“Move Beyond Civility: How to Facilitate Difficult Dialogues in the Classroom” Webinar on Sept. 27
The UCF Office of Diversity and Inclusion invite students, faculty and staff to a webinar produced by PaperClip Communications*. The webinar topic will be introduced by Dr. Yovanna Pineda, UCF associate professor of history, and she will facilitate a discussion at the conclusion of the webinar.
“Move Beyond Civility: How to Facilitate Difficult Dialogues in the Classroom”
Tuesday, September 27, 2016
2 to 3:30 p.m.
Teaching Academy Room 117
“This has been a particularly difficult year as students continue to challenge faculty and administrators to hear their concerns, engage in difficult conversation and make meaningful change on campus. In this webinar, participants will learn how to help faculty members better navigate difficult dialogues and conflict in the classroom. Many faculty members are experiencing a significant increase in both frequency and intensity of difficult dialogues in the classroom. The ability to engage students and facilitate meaningful dialogue in these moments not only further learning, but also impact student success. Mismanaged conversations often result in unresolved issues, misunderstanding and simmering conflict that undermine learning outcomes and campus-wide goals to create inclusive campus environments.”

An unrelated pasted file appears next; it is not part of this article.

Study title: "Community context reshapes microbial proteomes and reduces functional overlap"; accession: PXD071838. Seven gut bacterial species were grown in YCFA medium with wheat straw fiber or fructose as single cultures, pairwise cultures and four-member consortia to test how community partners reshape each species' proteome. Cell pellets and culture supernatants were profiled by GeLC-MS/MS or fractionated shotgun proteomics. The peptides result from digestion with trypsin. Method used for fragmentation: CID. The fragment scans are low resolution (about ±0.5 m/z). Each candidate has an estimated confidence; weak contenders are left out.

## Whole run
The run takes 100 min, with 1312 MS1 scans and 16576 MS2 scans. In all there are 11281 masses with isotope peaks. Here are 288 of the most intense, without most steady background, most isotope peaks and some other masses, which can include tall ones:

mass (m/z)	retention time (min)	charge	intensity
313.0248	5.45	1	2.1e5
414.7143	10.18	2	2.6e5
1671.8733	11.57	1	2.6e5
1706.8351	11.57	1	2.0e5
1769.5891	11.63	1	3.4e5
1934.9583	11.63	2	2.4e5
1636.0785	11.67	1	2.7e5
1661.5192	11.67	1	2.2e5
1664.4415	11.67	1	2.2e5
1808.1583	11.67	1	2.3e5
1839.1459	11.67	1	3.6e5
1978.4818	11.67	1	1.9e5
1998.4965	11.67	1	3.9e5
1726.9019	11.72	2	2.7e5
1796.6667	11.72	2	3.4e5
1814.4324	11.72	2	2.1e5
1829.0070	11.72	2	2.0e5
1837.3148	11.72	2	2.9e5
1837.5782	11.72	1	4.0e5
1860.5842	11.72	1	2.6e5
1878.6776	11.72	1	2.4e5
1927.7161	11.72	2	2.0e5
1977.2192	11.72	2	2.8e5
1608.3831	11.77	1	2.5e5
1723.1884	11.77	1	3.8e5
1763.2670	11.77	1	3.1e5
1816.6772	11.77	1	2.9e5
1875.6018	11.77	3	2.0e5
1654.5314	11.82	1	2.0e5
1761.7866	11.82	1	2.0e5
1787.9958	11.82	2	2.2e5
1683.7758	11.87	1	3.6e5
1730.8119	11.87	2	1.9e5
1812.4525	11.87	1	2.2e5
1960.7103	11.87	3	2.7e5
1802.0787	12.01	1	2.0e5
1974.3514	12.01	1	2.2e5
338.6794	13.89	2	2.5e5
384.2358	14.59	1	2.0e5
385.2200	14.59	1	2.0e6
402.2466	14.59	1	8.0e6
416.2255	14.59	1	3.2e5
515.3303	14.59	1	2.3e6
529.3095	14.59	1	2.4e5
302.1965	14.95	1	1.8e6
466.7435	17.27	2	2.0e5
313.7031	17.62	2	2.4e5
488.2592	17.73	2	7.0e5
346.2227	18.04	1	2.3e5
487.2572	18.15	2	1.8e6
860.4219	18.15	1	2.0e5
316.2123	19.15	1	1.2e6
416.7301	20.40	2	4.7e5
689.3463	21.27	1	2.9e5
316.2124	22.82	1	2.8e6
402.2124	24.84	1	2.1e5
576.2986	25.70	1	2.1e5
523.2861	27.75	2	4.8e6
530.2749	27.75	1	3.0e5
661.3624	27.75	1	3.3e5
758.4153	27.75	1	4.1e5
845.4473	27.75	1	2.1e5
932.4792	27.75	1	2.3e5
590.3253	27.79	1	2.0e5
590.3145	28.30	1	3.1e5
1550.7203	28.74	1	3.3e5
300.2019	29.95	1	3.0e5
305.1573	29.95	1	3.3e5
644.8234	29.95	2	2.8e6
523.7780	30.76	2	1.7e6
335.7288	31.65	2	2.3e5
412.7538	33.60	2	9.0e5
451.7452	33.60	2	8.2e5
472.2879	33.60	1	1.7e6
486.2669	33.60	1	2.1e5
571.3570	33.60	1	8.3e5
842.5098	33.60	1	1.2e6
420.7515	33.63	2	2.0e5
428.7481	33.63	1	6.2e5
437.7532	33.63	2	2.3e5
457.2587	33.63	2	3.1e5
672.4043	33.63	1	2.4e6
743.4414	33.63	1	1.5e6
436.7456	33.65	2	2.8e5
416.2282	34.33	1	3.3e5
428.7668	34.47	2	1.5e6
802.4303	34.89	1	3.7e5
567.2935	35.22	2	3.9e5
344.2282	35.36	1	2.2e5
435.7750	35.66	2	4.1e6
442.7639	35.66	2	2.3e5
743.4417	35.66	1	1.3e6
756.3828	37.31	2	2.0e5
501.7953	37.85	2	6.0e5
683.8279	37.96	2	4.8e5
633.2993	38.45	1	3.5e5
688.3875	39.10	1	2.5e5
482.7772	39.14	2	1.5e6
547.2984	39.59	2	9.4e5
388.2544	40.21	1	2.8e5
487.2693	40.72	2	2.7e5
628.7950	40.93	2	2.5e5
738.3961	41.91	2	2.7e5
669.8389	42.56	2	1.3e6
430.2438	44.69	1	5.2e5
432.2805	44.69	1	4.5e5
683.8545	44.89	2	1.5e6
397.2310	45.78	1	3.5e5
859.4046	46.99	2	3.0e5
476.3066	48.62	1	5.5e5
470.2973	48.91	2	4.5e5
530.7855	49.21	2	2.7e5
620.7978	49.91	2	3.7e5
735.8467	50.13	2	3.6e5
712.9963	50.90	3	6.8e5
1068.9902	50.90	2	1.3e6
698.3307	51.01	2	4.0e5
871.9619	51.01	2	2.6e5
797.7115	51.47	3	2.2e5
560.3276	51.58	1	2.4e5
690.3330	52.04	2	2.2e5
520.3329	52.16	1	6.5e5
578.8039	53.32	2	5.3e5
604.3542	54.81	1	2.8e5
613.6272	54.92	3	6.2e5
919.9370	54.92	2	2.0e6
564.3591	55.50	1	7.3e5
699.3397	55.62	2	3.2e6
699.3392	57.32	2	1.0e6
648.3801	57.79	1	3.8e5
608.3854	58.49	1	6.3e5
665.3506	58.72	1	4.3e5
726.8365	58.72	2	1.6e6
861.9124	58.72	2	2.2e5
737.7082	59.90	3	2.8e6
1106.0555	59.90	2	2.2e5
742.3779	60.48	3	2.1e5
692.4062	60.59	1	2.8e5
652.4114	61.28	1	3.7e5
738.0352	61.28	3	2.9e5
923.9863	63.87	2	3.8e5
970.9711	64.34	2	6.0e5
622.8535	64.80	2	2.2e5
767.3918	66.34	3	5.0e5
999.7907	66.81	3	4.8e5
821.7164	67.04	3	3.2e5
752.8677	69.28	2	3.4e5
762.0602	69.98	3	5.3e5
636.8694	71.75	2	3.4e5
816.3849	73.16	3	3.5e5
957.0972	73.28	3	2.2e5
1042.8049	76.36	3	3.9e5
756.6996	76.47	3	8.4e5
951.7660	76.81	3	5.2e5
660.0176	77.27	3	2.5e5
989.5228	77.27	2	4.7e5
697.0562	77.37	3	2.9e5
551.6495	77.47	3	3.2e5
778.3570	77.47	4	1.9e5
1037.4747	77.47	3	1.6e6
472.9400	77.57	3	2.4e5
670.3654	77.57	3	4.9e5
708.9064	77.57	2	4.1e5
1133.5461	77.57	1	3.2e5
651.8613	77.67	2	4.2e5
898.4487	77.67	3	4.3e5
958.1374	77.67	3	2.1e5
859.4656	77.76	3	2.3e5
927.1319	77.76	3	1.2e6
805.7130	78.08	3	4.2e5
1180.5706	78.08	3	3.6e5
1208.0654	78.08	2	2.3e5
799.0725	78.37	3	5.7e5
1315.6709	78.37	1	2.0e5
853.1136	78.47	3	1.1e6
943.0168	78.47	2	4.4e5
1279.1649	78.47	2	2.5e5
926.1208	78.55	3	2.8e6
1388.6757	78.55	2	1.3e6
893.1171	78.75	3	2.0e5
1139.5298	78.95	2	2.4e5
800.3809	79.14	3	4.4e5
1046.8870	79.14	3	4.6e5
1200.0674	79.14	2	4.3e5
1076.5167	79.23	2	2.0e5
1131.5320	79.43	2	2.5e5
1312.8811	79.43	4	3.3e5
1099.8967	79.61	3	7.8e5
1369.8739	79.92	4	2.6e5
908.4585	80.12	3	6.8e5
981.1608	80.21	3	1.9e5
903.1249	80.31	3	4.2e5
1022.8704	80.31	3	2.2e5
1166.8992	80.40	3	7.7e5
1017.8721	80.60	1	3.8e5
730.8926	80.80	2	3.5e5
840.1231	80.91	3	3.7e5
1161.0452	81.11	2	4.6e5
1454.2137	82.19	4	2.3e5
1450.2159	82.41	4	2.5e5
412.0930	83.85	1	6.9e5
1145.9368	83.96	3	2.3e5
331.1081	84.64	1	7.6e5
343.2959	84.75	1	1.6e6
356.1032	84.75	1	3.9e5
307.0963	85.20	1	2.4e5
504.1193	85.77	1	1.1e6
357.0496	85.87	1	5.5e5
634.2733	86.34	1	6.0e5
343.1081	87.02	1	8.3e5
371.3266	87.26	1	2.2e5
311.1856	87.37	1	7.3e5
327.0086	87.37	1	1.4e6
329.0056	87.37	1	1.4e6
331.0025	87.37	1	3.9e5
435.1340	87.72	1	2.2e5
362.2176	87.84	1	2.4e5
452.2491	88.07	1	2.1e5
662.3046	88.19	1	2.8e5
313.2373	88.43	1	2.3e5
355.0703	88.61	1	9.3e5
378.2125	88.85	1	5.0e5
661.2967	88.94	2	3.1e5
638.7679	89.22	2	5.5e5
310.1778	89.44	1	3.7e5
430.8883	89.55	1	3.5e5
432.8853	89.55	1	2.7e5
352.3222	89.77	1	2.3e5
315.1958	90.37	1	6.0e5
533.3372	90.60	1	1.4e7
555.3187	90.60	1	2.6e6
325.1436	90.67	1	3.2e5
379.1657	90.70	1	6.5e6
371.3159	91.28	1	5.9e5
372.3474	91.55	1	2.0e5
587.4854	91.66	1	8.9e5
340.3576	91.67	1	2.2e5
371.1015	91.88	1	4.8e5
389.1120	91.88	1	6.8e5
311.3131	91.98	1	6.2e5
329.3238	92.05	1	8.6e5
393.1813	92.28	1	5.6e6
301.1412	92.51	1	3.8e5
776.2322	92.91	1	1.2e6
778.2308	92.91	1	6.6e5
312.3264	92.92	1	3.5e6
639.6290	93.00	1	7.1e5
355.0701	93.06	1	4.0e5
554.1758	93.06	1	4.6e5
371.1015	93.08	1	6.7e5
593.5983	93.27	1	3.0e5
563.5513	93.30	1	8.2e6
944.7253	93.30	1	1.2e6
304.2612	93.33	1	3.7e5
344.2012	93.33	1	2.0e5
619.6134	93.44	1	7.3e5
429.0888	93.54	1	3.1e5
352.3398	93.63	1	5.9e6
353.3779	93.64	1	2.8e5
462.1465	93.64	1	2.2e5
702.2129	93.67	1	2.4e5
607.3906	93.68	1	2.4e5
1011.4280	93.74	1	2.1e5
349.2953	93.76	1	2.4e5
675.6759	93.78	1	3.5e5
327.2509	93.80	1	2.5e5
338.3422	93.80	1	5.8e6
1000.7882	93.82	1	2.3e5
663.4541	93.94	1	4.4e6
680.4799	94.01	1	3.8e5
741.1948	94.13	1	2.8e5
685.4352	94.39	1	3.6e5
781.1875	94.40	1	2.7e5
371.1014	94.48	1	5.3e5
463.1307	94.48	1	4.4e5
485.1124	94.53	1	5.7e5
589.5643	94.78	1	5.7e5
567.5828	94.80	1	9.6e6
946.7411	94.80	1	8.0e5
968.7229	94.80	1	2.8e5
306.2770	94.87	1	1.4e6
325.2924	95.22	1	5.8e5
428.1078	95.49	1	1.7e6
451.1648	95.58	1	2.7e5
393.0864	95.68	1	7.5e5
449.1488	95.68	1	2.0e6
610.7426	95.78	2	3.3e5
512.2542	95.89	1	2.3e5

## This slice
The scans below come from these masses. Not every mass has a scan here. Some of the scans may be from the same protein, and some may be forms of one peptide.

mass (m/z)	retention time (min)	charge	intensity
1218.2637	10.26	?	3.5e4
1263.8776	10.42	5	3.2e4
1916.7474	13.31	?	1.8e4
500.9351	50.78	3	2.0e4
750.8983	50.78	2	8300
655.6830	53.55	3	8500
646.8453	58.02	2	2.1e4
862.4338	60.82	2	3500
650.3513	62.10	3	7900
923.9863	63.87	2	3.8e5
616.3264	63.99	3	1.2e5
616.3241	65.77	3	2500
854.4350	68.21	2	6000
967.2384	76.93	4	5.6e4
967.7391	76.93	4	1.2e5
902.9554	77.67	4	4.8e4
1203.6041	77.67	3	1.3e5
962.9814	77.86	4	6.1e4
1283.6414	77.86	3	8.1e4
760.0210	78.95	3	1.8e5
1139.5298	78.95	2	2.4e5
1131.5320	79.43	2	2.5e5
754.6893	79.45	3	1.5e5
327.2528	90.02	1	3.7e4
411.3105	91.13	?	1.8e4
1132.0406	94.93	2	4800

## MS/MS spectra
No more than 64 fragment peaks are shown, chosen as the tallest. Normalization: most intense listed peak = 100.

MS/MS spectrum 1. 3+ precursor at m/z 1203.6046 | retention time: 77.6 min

- Tools to create an inclusive classroom from the start and negotiate working agreements that set the stage for meaningful dialogue
- How to recognize when a classroom discussion becomes “difficult” for students and/or themselves – get tools and approaches to de-escalate triggered reactions and promote engaged conversation
- Criteria to decide whether to engage in difficult conversations in the moment or table for a future setting
- Techniques to revisit classroom situations that did not further learning or group development to ensure everyone can learn how to do better the next time
Dr. Yovanna Pineda’s research interests center on how global economic development impacts local communities and how these communities influence global institutions. Her current book project “Harvesting Innovation: Agricultural Science, Technology, and Memory” examines the social and cultural effects of technological innovation in farming communities of the fertile Pampas region of Argentina from 1860 to 1940. She teaches courses on Latin American history, the Atlantic World and the history of science.
For questions, please contact the UCF Office of Diversity and Inclusion by emailing email@example.com or calling (407) 823-6479.
*PaperClip Communications specializes in serving the needs of educators around the world and offers higher education sessions on a broad range of topics, including student life and diversity issues.